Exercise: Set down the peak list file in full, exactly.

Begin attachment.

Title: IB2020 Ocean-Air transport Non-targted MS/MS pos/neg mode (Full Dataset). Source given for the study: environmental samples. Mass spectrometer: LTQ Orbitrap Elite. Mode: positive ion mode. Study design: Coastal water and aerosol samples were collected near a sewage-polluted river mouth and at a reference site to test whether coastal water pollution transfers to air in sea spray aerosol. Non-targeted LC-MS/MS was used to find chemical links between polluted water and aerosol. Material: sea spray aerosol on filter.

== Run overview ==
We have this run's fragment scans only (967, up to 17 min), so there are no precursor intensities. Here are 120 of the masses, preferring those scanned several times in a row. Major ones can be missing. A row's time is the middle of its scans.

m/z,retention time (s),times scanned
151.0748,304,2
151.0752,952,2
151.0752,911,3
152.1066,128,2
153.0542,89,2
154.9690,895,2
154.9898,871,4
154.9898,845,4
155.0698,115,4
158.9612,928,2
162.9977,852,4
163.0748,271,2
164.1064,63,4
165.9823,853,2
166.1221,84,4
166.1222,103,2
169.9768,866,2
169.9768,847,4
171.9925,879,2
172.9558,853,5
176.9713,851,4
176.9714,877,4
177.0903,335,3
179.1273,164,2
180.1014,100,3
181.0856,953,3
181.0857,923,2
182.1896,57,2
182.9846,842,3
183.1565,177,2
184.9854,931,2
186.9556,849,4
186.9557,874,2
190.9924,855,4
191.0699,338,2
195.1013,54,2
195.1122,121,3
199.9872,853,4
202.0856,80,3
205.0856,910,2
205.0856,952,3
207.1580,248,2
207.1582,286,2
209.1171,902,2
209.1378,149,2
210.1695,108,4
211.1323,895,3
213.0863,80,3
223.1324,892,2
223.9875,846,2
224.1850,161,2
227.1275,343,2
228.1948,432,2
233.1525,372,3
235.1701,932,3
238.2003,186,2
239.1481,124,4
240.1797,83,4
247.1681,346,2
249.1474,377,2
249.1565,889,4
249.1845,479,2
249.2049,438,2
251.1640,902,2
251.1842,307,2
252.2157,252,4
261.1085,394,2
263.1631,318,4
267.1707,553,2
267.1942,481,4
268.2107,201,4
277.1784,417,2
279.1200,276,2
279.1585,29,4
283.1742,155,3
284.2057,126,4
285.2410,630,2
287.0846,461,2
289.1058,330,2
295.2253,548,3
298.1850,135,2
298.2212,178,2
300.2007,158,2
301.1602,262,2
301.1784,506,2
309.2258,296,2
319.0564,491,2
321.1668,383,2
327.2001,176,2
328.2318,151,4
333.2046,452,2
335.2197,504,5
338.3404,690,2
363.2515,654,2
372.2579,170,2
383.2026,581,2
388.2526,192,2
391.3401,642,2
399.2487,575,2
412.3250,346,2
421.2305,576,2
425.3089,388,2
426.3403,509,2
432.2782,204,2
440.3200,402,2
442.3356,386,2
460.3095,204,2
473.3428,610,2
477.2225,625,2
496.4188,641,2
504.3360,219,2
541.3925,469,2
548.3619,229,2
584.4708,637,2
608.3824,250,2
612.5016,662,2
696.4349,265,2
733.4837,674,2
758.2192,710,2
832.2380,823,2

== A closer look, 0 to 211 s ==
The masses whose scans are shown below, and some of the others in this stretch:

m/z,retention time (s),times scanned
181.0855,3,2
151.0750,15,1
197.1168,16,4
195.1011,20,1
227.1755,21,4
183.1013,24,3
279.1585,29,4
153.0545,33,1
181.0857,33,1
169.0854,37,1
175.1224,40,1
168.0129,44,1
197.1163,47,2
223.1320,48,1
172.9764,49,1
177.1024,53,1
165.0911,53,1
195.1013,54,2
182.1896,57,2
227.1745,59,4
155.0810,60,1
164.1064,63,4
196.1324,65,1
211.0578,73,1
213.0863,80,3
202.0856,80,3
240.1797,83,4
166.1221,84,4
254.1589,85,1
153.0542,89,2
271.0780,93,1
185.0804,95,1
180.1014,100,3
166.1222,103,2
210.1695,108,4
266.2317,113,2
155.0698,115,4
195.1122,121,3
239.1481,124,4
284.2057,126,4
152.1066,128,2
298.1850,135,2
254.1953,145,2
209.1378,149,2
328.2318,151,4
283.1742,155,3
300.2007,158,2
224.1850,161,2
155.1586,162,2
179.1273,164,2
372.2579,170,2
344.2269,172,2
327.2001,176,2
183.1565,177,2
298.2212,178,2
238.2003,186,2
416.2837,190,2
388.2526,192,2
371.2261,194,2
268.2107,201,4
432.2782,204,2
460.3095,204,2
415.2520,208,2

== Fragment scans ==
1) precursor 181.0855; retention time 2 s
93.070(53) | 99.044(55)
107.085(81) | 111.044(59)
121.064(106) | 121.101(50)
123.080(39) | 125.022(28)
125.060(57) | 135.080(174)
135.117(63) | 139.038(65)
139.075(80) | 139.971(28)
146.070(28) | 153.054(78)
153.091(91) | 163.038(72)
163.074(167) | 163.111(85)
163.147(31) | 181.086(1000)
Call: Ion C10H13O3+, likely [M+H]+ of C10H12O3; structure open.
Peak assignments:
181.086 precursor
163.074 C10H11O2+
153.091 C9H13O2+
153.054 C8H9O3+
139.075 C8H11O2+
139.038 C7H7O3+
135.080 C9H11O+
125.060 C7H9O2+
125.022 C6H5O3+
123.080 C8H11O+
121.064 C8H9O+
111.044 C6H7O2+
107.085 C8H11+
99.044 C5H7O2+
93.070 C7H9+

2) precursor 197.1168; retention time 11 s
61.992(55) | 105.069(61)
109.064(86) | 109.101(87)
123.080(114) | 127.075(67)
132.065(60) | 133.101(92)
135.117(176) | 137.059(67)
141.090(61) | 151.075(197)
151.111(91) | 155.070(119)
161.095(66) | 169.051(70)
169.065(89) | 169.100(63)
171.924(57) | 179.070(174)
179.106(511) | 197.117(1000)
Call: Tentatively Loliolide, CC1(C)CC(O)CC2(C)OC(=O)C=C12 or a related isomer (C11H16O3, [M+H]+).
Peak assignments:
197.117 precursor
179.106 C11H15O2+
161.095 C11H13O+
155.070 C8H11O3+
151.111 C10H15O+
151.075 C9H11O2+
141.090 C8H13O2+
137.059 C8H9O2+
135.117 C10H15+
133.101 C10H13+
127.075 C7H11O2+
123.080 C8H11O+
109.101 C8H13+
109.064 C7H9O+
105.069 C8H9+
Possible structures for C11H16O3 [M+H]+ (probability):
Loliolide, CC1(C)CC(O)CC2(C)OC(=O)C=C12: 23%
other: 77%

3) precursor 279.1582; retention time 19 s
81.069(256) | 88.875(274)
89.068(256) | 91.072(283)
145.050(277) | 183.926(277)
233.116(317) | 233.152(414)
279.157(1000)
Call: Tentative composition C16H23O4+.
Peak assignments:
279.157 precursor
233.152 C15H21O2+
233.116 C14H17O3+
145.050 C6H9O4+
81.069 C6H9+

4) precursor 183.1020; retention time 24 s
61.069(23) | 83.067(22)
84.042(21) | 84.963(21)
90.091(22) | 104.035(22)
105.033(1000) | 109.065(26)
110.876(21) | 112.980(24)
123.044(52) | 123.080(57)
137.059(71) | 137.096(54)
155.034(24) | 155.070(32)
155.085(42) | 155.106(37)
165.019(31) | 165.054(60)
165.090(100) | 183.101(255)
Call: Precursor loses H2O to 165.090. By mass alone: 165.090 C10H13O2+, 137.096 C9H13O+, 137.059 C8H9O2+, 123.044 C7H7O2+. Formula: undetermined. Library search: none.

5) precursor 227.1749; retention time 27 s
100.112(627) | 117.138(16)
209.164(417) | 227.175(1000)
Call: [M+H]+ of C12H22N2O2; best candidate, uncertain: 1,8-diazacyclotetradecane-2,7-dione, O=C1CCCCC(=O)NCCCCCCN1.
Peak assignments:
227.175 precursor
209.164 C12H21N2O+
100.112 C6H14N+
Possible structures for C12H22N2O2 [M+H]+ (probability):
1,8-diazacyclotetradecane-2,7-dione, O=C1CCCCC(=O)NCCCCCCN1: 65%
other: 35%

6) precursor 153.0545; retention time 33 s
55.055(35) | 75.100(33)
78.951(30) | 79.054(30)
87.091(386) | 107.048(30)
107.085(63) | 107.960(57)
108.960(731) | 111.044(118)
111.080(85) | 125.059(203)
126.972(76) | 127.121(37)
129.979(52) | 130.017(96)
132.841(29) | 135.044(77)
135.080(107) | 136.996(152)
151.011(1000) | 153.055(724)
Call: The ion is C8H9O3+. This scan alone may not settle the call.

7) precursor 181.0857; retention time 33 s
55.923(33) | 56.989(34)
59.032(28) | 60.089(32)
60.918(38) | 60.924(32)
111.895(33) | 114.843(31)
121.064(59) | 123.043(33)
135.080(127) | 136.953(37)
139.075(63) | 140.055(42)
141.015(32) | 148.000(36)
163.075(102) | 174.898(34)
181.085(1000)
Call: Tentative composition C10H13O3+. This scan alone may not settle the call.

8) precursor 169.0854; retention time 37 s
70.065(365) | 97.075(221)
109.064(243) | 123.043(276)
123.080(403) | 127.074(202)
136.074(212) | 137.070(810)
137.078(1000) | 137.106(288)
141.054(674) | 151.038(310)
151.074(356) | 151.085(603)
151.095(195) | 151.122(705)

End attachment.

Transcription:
Title: IB2020 Ocean-Air transport Non-targted MS/MS pos/neg mode (Full Dataset). Source given for the study: environmental samples. Mass spectrometer: LTQ Orbitrap Elite. Mode: positive ion mode. Study design: Coastal water and aerosol samples were collected near a sewage-polluted river mouth and at a reference site to test whether coastal water pollution transfers to air in sea spray aerosol. Non-targeted LC-MS/MS was used to find chemical links between polluted water and aerosol. Material: sea spray aerosol on filter.

== Run overview ==
We have this run's fragment scans only (967, up to 17 min), so there are no precursor intensities. Here are 120 of the masses, preferring those scanned several times in a row. Major ones can be missing. A row's time is the middle of its scans.

m/z,retention time (s),times scanned
151.0748,304,2
151.0752,952,2
151.0752,911,3
152.1066,128,2
153.0542,89,2
154.9690,895,2
154.9898,871,4
154.9898,845,4
155.0698,115,4
158.9612,928,2
162.9977,852,4
163.0748,271,2
164.1064,63,4
165.9823,853,2
166.1221,84,4
166.1222,103,2
169.9768,866,2
169.9768,847,4
171.9925,879,2
172.9558,853,5
176.9713,851,4
176.9714,877,4
177.0903,335,3
179.1273,164,2
180.1014,100,3
181.0856,953,3
181.0857,923,2
182.1896,57,2
182.9846,842,3
183.1565,177,2
184.9854,931,2
186.9556,849,4
186.9557,874,2
190.9924,855,4
191.0699,338,2
195.1013,54,2
195.1122,121,3
199.9872,853,4
202.0856,80,3
205.0856,910,2
205.0856,952,3
207.1580,248,2
207.1582,286,2
209.1171,902,2
209.1378,149,2
210.1695,108,4
211.1323,895,3
213.0863,80,3
223.1324,892,2
223.9875,846,2
224.1850,161,2
227.1275,343,2
228.1948,432,2
233.1525,372,3
235.1701,932,3
238.2003,186,2
239.1481,124,4
240.1797,83,4
247.1681,346,2
249.1474,377,2
249.1565,889,4
249.1845,479,2
249.2049,438,2
251.1640,902,2
251.1842,307,2
252.2157,252,4
261.1085,394,2
263.1631,318,4
267.1707,553,2
267.1942,481,4
268.2107,201,4
277.1784,417,2
279.1200,276,2
279.1585,29,4
283.1742,155,3
284.2057,126,4
285.2410,630,2
287.0846,461,2
289.1058,330,2
295.2253,548,3
298.1850,135,2
298.2212,178,2
300.2007,158,2
301.1602,262,2
301.1784,506,2
309.2258,296,2
319.0564,491,2
321.1668,383,2
327.2001,176,2
328.2318,151,4
333.2046,452,2
335.2197,504,5
338.3404,690,2
363.2515,654,2
372.2579,170,2
383.2026,581,2
388.2526,192,2
391.3401,642,2
399.2487,575,2
412.3250,346,2
421.2305,576,2
425.3089,388,2
426.3403,509,2
432.2782,204,2
440.3200,402,2
442.3356,386,2
460.3095,204,2
473.3428,610,2
477.2225,625,2
496.4188,641,2
504.3360,219,2
541.3925,469,2
548.3619,229,2
584.4708,637,2
608.3824,250,2
612.5016,662,2
696.4349,265,2
733.4837,674,2
758.2192,710,2
832.2380,823,2

== A closer look, 0 to 211 s ==
The masses whose scans are shown below, and some of the others in this stretch:

m/z,retention time (s),times scanned
181.0855,3,2
151.0750,15,1
197.1168,16,4
195.1011,20,1
227.1755,21,4
183.1013,24,3
279.1585,29,4
153.0545,33,1
181.0857,33,1
169.0854,37,1
175.1224,40,1
168.0129,44,1
197.1163,47,2
223.1320,48,1
172.9764,49,1
177.1024,53,1
165.0911,53,1
195.1013,54,2
182.1896,57,2
227.1745,59,4
155.0810,60,1
164.1064,63,4
196.1324,65,1
211.0578,73,1
213.0863,80,3
202.0856,80,3
240.1797,83,4
166.1221,84,4
254.1589,85,1
153.0542,89,2
271.0780,93,1
185.0804,95,1
180.1014,100,3
166.1222,103,2
210.1695,108,4
266.2317,113,2
155.0698,115,4
195.1122,121,3
239.1481,124,4
284.2057,126,4
152.1066,128,2
298.1850,135,2
254.1953,145,2
209.1378,149,2
328.2318,151,4
283.1742,155,3
300.2007,158,2
224.1850,161,2
155.1586,162,2
179.1273,164,2
372.2579,170,2
344.2269,172,2
327.2001,176,2
183.1565,177,2
298.2212,178,2
238.2003,186,2
416.2837,190,2
388.2526,192,2
371.2261,194,2
268.2107,201,4
432.2782,204,2
460.3095,204,2
415.2520,208,2

== Fragment scans ==
1) precursor 181.0855; retention time 2 s
93.070(53) | 99.044(55)
107.085(81) | 111.044(59)
121.064(106) | 121.101(50)
123.080(39) | 125.022(28)
125.060(57) | 135.080(174)
135.117(63) | 139.038(65)
139.075(80) | 139.971(28)
146.070(28) | 153.054(78)
153.091(91) | 163.038(72)
163.074(167) | 163.111(85)
163.147(31) | 181.086(1000)
Call: Ion C10H13O3+, likely [M+H]+ of C10H12O3; structure open.
Peak assignments:
181.086 precursor
163.074 C10H11O2+
153.091 C9H13O2+
153.054 C8H9O3+
139.075 C8H11O2+
139.038 C7H7O3+
135.080 C9H11O+
125.060 C7H9O2+
125.022 C6H5O3+
123.080 C8H11O+
121.064 C8H9O+
111.044 C6H7O2+
107.085 C8H11+
99.044 C5H7O2+
93.070 C7H9+

2) precursor 197.1168; retention time 11 s
61.992(55) | 105.069(61)
109.064(86) | 109.101(87)
123.080(114) | 127.075(67)
132.065(60) | 133.101(92)
135.117(176) | 137.059(67)
141.090(61) | 151.075(197)
151.111(91) | 155.070(119)
161.095(66) | 169.051(70)
169.065(89) | 169.100(63)
171.924(57) | 179.070(174)
179.106(511) | 197.117(1000)
Call: Tentatively Loliolide, CC1(C)CC(O)CC2(C)OC(=O)C=C12 or a related isomer (C11H16O3, [M+H]+).
Peak assignments:
197.117 precursor
179.106 C11H15O2+
161.095 C11H13O+
155.070 C8H11O3+
151.111 C10H15O+
151.075 C9H11O2+
141.090 C8H13O2+
137.059 C8H9O2+
135.117 C10H15+
133.101 C10H13+
127.075 C7H11O2+
123.080 C8H11O+
109.101 C8H13+
109.064 C7H9O+
105.069 C8H9+
Possible structures for C11H16O3 [M+H]+ (probability):
Loliolide, CC1(C)CC(O)CC2(C)OC(=O)C=C12: 23%
other: 77%

3) precursor 279.1582; retention time 19 s
81.069(256) | 88.875(274)
89.068(256) | 91.072(283)
145.050(277) | 183.926(277)
233.116(317) | 233.152(414)
279.157(1000)
Call: Tentative composition C16H23O4+.
Peak assignments:
279.157 precursor
233.152 C15H21O2+
233.116 C14H17O3+
145.050 C6H9O4+
81.069 C6H9+

4) precursor 183.1020; retention time 24 s
61.069(23) | 83.067(22)
84.042(21) | 84.963(21)
90.091(22) | 104.035(22)
105.033(1000) | 109.065(26)
110.876(21) | 112.980(24)
123.044(52) | 123.080(57)
137.059(71) | 137.096(54)
155.034(24) | 155.070(32)
155.085(42) | 155.106(37)
165.019(31) | 165.054(60)
165.090(100) | 183.101(255)
Call: Precursor loses H2O to 165.090. By mass alone: 165.090 C10H13O2+, 137.096 C9H13O+, 137.059 C8H9O2+, 123.044 C7H7O2+. Formula: undetermined. Library search: none.

5) precursor 227.1749; retention time 27 s
100.112(627) | 117.138(16)
209.164(417) | 227.175(1000)
Call: [M+H]+ of C12H22N2O2; best candidate, uncertain: 1,8-diazacyclotetradecane-2,7-dione, O=C1CCCCC(=O)NCCCCCCN1.
Peak assignments:
227.175 precursor
209.164 C12H21N2O+
100.112 C6H14N+
Possible structures for C12H22N2O2 [M+H]+ (probability):
1,8-diazacyclotetradecane-2,7-dione, O=C1CCCCC(=O)NCCCCCCN1: 65%
other: 35%

6) precursor 153.0545; retention time 33 s
55.055(35) | 75.100(33)
78.951(30) | 79.054(30)
87.091(386) | 107.048(30)
107.085(63) | 107.960(57)
108.960(731) | 111.044(118)
111.080(85) | 125.059(203)
126.972(76) | 127.121(37)
129.979(52) | 130.017(96)
132.841(29) | 135.044(77)
135.080(107) | 136.996(152)
151.011(1000) | 153.055(724)
Call: The ion is C8H9O3+. This scan alone may not settle the call.

7) precursor 181.0857; retention time 33 s
55.923(33) | 56.989(34)
59.032(28) | 60.089(32)
60.918(38) | 60.924(32)
111.895(33) | 114.843(31)
121.064(59) | 123.043(33)
135.080(127) | 136.953(37)
139.075(63) | 140.055(42)
141.015(32) | 148.000(36)
163.075(102) | 174.898(34)
181.085(1000)
Call: Tentative composition C10H13O3+. This scan alone may not settle the call.

8) precursor 169.0854; retention time 37 s
70.065(365) | 97.075(221)
109.064(243) | 123.043(276)
123.080(403) | 127.074(202)
136.074(212) | 137.070(810)
137.078(1000) | 137.106(288)
141.054(674) | 151.038(310)
151.074(356) | 151.085(603)
151.095(195) | 151.122(705)